Yesterday, I shared the concept of reflection season. Today, I wanted to share a few ideas I’m using as I think about my goals and resolutions for the year ahead.
First – it’s my practice: I should do what works for me. At the start of the new year, there’s no shortage of opinions on resolutions. Whether you should set them or not, what you should do to be successful, and how many people fail. I think it’s important to remember growth is an individual process: each person needs to do what works for them–and that will change with the season they’re in and what they’re working on. The right resolution is whatever you can implement that will bring you back next year, excited for more–even if it seems absurdly small.
Vary your time horizons. One of the most fulfilling exercises I’ve ever done was setting 3-year goals as a family, instead of one-year goals. We were in the midst of graduate school with a toddler at home and another on the way. Things like buying a house, potty training the kids, or taking a vacation seemed impossibly out of reach. By taking a longer time horizon, we opened our minds to what we were really excited about, and the possibilities we should consider. Most of the goals we thought were impossible we achieved far sooner than we thought.
But sometimes short term goals are better. For 2019, I plan to run a half marathon in August. I can put that on the calendar now, with a defined date to register and schedule a 3-month training plan. If you’re making resolutions, consider whether a longer or shorter time horizon would help you implement.
Pivoting your approach. Sometimes, when planning, I forget to give myself permission to change my approach. This helps me with goals that involve a regular practice. Here’s a few questions to help.
- Can I make this simpler or easier? I’m planning to do this with fitness. Instead of trying to complete a workout, I can commit to one rep with a very light weight, or to simply putting on my running clothes on a certain frequency.
- Would re-framing to lower the benefit help? If I’m working on project with an expected return, and it takes longer than I expect, I often get discouraged and quit. Lowering expectations can help. Instead of writing for readers, consider writing only to become a better writer. Instead of exercising for looks, consider working out to be able to enjoy a walk with friends. Instead of committing to an annual project, consider a 3-month experiment. You’ll be more likely to follow through.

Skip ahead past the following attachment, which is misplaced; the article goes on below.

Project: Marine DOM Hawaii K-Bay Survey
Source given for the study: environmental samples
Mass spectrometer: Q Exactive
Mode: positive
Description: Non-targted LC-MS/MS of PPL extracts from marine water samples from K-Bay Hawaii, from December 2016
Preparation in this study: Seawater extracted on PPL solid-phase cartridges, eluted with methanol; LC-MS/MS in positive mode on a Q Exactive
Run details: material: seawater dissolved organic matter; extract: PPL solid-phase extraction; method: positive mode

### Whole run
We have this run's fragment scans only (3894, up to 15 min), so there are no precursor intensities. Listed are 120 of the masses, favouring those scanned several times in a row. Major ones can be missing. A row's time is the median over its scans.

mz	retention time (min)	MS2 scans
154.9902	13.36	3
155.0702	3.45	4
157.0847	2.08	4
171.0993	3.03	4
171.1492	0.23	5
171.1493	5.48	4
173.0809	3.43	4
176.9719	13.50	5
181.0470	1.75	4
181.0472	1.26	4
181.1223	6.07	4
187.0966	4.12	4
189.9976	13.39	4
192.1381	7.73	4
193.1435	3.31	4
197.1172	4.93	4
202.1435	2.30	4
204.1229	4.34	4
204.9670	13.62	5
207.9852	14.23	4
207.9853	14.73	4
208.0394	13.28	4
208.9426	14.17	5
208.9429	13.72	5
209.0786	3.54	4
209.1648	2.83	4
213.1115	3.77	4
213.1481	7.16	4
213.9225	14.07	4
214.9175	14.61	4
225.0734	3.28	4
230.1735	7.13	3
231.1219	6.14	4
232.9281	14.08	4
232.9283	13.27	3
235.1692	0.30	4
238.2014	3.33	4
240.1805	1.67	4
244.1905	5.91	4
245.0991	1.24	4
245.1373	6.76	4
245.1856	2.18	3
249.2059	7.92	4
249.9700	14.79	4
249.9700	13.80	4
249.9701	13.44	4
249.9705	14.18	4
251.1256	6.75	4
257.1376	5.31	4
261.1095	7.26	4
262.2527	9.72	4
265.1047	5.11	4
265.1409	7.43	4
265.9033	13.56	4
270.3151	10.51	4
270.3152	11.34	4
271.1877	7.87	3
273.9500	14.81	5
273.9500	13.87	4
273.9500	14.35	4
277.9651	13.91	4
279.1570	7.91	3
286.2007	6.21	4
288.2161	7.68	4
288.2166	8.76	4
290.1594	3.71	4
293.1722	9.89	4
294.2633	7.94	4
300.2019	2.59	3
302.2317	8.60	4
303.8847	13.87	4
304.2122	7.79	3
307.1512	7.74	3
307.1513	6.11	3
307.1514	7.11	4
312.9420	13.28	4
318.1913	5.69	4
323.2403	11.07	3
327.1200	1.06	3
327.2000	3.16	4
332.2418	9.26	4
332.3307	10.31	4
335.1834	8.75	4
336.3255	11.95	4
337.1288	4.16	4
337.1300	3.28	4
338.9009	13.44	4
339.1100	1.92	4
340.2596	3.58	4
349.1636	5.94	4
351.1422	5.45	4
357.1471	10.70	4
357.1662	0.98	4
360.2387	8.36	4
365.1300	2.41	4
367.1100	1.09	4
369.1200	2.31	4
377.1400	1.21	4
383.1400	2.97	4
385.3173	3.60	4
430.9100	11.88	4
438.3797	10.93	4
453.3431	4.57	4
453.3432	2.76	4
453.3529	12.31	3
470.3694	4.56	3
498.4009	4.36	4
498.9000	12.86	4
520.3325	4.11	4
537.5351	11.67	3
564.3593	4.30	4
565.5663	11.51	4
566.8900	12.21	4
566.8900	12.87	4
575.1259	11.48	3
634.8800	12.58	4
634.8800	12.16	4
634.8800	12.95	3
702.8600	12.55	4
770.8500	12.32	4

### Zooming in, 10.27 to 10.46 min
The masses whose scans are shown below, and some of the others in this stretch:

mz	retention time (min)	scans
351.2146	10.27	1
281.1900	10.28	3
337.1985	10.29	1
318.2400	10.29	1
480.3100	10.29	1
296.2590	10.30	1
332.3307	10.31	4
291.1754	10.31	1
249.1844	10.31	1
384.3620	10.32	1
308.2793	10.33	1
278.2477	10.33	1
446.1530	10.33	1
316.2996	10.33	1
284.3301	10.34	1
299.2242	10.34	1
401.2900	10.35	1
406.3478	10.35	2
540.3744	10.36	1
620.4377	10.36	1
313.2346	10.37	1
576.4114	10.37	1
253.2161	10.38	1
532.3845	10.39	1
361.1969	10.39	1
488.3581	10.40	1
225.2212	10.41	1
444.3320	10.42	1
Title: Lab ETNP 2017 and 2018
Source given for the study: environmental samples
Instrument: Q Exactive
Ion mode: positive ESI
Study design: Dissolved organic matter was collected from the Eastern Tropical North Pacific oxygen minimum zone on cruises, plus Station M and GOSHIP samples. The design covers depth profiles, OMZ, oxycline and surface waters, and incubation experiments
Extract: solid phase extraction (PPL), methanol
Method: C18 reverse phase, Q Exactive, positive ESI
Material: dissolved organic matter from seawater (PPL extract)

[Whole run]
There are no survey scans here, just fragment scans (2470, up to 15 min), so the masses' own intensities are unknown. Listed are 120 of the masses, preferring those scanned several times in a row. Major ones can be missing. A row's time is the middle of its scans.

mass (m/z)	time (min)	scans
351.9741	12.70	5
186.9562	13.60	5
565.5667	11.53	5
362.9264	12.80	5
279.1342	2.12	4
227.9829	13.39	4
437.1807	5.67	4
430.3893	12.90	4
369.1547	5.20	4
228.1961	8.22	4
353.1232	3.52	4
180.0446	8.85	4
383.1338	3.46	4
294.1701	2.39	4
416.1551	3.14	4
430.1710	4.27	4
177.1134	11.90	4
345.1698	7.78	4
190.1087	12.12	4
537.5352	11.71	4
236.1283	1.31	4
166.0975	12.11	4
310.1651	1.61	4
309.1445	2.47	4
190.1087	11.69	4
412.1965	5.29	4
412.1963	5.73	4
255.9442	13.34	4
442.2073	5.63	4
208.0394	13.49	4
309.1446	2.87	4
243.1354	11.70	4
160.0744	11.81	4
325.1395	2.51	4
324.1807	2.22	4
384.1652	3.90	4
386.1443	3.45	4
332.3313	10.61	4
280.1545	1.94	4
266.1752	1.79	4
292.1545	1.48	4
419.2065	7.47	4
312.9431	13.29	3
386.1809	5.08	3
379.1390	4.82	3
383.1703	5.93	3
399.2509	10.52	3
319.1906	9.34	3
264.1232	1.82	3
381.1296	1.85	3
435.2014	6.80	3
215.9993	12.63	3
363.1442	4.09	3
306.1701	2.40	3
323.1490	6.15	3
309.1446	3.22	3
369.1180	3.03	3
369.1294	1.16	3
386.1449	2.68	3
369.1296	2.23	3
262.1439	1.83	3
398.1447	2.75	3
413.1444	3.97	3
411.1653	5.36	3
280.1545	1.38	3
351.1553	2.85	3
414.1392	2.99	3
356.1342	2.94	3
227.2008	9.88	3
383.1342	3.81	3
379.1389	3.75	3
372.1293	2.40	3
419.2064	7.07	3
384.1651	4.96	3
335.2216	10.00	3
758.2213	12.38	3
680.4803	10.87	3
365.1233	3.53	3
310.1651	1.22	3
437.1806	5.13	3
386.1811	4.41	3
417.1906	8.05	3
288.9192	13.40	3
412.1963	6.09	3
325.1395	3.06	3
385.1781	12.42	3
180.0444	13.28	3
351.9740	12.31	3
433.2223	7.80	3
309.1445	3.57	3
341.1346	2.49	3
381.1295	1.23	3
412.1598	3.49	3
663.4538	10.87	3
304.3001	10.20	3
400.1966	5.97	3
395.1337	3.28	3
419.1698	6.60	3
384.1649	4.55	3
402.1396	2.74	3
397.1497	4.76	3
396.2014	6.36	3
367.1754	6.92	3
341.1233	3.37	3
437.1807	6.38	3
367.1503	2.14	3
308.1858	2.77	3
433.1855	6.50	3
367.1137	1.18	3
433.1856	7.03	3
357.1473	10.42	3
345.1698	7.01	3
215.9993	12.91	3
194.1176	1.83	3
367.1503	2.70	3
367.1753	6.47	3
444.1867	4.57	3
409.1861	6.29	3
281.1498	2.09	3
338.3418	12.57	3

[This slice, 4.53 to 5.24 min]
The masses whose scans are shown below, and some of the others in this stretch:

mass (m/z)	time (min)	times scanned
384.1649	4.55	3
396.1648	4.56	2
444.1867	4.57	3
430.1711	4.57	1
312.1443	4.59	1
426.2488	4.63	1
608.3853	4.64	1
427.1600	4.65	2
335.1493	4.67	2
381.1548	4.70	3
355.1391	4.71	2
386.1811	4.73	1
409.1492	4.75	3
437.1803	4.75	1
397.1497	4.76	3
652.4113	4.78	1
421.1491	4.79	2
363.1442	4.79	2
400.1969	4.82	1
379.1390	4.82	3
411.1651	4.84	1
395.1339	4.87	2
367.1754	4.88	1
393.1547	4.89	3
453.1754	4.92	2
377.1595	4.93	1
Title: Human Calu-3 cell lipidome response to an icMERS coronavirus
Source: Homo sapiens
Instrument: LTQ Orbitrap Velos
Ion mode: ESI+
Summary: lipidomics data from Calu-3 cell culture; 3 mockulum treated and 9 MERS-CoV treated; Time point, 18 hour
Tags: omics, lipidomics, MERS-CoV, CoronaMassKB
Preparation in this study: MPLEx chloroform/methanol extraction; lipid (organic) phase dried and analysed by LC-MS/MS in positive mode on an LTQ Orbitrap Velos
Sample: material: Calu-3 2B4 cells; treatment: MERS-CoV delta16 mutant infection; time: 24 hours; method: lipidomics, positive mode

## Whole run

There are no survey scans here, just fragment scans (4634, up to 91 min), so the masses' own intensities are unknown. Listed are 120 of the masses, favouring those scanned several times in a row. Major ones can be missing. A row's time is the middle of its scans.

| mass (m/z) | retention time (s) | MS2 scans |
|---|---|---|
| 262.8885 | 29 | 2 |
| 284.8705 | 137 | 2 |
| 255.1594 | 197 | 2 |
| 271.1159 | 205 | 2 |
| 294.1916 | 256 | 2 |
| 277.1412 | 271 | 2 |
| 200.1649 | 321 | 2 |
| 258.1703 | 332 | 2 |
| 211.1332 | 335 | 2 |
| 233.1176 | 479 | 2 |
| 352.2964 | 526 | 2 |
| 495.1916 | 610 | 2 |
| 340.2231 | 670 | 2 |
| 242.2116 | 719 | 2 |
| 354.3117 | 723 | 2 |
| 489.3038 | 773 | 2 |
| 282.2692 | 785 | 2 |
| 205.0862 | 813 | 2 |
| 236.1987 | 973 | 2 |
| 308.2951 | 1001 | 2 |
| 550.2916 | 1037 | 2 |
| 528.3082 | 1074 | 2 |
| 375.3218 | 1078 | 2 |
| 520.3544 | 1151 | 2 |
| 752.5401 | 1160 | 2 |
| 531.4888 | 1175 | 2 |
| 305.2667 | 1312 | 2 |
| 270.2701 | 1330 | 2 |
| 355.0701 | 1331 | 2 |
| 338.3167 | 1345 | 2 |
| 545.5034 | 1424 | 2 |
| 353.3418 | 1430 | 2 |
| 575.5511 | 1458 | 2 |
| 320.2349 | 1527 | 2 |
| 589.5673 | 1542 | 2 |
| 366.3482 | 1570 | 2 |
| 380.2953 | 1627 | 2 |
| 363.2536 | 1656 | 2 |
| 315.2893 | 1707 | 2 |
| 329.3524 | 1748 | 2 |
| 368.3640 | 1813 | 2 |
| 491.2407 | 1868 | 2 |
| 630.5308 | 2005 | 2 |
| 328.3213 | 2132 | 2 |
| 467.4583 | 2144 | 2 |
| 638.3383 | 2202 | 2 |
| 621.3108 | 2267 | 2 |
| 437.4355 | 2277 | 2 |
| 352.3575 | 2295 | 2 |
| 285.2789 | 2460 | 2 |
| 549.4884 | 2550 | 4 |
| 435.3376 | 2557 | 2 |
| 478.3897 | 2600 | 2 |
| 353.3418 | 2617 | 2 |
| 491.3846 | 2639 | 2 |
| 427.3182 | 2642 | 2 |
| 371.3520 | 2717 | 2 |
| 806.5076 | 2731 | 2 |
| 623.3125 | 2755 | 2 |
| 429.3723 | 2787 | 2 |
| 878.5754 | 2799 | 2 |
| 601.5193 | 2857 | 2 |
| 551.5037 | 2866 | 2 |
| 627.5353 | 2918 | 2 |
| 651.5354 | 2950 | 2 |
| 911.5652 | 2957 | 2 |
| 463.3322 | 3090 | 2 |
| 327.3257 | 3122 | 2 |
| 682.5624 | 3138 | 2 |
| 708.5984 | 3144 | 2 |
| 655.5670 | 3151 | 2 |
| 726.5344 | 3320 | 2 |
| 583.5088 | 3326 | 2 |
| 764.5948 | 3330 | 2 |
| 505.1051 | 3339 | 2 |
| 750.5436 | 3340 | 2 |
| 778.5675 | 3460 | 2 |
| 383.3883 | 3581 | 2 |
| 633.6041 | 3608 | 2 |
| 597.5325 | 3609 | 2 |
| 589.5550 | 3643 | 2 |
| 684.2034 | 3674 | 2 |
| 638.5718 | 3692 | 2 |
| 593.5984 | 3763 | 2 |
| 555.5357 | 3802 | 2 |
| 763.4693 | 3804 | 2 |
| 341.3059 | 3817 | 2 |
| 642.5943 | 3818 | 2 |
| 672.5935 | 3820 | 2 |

- Can I make a more substantial investment? I might do this with something I’m learning or recommitting to. I could purchase a course, or a hire a coach. Or I could sign up for a future event that feels like a stretch. When we make an investment, it can increase our level of commitment.
- Can I create a system to hold myself accountable? I could calendar a sustainable rhythm to revisit my progress. Perhaps I can chart how I’m doing each week or month, or I can ask a close friend to share this journey with me.
Choose a framework you love. I’ve really enjoyed reading about the reflection processes of mentors and friends over the past few months. Here’s a few.
- Rohan’s 10 Questions for the Year
- Harry Kraemer on silent retreats
- Tim Ferriss on past year reviews
- Michael Hyatt on having a great year
- Annual letter from Bill Gates
Write down your plan. Finally, I am continually amazed by the value of writing down my thoughts and plans. And, I was shocked to find that–even with all that I do to think about personal growth and change–I couldn’t find my 2018 goals in my files when I was reflecting recently. So – whatever you commit to, write it down, post in a place you can see, or email it to yourself and a close friend. You’ll be able to return to it in the future, check how you’re doing, and see how you’ve grown–you’re likely to be amazed at what changed and what stayed the same.
In the next few days I’ll share a few of the insights I had from my reflection season this year. Stay encouraged, and enjoy your work!